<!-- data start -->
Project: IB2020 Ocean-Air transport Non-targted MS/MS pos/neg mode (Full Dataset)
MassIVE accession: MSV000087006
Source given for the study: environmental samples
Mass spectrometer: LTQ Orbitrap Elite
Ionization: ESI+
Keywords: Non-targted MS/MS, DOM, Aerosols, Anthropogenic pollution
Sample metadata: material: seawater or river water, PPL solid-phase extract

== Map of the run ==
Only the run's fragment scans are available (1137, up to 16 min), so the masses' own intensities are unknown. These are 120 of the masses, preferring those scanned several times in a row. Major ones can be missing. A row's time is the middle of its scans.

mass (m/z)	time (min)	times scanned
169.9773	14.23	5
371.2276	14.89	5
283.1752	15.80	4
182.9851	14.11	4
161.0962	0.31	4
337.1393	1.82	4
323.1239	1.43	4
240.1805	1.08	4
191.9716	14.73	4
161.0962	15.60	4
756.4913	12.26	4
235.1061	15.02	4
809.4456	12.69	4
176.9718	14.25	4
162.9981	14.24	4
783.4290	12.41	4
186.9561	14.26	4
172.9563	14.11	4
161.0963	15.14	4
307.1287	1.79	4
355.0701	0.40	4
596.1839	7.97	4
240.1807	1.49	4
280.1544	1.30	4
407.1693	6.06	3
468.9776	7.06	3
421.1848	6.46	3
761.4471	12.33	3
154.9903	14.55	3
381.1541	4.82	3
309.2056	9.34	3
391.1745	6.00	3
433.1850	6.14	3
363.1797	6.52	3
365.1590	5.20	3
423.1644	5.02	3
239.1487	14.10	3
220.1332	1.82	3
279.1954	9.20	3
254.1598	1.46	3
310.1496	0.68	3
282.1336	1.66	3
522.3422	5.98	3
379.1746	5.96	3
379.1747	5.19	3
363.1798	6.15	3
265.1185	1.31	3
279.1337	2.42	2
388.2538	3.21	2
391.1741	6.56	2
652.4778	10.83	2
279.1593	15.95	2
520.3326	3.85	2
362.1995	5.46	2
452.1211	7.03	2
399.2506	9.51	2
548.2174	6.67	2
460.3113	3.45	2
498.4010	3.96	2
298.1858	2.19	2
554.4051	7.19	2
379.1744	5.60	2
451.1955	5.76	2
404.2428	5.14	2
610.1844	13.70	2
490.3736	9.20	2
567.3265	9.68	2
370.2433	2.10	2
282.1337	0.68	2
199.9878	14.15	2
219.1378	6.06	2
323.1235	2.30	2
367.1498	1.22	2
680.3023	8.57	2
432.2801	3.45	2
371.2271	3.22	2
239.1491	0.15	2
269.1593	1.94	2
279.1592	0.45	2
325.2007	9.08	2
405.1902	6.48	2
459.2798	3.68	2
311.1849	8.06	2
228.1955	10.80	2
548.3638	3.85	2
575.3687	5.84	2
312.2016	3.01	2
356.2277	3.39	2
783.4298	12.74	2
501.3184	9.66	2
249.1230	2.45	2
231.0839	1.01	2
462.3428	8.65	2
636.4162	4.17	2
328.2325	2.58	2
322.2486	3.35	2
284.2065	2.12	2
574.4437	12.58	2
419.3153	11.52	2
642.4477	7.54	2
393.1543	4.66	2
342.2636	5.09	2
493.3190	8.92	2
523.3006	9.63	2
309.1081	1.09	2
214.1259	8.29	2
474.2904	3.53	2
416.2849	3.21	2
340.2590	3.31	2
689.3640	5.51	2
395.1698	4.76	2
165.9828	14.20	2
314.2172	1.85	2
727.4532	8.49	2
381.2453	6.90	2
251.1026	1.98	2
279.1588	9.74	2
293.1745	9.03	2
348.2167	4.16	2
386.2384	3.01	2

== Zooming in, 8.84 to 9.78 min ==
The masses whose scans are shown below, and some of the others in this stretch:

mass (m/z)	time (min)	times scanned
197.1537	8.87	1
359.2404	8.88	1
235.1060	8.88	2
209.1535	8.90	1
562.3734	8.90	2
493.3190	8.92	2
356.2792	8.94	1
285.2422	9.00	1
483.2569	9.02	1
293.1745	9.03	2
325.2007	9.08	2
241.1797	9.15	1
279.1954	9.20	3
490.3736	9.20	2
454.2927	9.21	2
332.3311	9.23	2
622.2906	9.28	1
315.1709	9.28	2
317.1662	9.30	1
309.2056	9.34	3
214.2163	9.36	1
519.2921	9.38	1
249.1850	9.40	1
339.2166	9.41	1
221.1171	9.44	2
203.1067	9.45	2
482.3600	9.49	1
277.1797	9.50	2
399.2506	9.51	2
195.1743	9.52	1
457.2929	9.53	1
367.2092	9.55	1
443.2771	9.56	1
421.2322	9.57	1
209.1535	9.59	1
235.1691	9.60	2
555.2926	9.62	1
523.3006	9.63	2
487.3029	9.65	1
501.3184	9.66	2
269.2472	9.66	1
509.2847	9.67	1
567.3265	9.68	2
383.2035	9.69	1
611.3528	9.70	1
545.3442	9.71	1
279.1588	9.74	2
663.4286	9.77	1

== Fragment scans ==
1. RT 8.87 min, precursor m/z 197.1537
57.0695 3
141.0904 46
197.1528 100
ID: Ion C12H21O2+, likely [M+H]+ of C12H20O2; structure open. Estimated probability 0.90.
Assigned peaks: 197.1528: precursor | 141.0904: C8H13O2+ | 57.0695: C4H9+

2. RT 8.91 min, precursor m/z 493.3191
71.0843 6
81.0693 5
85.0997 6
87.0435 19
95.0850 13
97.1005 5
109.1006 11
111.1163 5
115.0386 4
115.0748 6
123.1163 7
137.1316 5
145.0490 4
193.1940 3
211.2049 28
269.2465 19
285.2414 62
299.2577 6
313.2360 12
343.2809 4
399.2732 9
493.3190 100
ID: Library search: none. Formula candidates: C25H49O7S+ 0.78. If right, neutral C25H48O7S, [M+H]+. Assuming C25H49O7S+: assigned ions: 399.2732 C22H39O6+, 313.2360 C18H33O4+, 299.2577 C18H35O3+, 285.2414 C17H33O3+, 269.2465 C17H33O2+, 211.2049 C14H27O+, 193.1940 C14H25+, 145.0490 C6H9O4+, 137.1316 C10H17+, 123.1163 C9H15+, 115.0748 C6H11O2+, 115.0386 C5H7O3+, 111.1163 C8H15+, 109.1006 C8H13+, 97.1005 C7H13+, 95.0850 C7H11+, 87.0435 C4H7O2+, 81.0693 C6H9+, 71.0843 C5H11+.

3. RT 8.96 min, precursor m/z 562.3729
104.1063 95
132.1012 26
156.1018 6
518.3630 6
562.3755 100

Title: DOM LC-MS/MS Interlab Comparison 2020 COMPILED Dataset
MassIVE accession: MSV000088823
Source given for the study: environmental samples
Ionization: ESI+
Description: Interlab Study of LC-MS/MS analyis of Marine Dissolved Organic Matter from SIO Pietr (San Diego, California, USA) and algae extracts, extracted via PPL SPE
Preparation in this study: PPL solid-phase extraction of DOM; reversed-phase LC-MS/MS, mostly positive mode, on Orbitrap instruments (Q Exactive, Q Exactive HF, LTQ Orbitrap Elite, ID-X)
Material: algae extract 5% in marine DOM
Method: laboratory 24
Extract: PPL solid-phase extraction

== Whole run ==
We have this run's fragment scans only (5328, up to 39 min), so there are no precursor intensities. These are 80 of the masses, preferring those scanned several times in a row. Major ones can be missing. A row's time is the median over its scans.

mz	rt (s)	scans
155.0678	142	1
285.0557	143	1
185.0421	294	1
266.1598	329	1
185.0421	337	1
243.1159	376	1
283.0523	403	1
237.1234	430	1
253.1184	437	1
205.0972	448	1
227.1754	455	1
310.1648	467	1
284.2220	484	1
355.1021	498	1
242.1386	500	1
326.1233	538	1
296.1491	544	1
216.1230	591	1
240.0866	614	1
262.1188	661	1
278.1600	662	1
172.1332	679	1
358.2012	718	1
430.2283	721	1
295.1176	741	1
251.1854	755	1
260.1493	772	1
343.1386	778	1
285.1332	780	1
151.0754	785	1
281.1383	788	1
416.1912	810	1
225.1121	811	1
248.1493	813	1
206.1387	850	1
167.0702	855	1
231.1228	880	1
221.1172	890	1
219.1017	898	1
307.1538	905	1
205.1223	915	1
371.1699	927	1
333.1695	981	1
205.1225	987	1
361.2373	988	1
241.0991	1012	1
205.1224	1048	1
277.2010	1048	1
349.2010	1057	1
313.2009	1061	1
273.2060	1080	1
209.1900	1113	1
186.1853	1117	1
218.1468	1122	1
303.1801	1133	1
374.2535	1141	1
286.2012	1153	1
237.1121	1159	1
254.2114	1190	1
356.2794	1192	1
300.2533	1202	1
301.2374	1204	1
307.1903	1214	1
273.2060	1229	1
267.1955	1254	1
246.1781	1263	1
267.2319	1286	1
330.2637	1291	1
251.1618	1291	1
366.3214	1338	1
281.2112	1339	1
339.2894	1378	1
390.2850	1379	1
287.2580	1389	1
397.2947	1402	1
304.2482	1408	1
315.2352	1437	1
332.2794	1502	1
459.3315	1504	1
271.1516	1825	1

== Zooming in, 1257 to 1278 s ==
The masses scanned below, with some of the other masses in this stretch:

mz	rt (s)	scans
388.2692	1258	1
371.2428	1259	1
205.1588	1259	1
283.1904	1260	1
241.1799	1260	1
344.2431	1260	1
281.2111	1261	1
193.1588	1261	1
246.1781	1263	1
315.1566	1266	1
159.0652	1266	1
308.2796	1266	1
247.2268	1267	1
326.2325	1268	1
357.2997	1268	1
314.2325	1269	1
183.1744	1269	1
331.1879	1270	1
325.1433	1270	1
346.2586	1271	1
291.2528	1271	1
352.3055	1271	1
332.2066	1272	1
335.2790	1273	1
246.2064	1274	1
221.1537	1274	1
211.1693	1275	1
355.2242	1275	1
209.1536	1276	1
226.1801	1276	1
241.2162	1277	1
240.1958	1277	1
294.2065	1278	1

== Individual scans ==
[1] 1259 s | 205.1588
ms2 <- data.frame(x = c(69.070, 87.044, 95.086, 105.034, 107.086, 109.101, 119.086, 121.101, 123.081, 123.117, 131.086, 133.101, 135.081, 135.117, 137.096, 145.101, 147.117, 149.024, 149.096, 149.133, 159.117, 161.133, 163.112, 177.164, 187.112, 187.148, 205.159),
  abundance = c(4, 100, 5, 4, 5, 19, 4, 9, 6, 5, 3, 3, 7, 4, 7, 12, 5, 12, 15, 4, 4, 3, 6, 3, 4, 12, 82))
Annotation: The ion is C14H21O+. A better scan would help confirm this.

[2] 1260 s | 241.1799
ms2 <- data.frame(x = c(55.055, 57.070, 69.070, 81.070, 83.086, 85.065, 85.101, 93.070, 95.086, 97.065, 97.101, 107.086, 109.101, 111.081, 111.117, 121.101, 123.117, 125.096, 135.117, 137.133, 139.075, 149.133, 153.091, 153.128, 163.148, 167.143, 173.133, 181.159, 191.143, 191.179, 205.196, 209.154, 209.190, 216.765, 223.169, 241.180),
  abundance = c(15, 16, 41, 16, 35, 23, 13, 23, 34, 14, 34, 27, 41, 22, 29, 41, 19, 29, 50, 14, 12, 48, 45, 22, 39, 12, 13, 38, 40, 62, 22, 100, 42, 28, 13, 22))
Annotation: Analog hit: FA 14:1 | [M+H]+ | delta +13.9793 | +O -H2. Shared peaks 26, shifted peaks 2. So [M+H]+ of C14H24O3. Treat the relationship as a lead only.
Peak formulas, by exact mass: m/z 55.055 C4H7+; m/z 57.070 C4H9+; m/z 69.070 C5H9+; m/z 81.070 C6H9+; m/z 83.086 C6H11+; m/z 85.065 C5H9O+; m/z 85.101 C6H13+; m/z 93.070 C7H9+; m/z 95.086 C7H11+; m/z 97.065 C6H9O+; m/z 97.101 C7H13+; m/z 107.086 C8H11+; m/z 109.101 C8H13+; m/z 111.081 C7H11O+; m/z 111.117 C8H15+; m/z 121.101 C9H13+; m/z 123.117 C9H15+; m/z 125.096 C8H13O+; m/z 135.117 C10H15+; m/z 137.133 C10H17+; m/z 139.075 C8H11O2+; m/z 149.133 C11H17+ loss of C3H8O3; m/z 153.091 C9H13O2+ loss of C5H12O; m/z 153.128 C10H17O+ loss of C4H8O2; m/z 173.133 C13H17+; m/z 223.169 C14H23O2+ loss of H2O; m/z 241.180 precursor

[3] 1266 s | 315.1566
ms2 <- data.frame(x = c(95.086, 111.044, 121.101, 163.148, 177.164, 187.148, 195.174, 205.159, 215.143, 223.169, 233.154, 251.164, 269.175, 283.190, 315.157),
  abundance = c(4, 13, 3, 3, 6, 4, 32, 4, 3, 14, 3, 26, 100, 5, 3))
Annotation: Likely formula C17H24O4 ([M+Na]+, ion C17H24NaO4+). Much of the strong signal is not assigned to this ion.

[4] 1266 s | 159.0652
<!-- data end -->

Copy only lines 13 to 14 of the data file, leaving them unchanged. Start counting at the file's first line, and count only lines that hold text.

283.1752	15.80	4
182.9851	14.11	4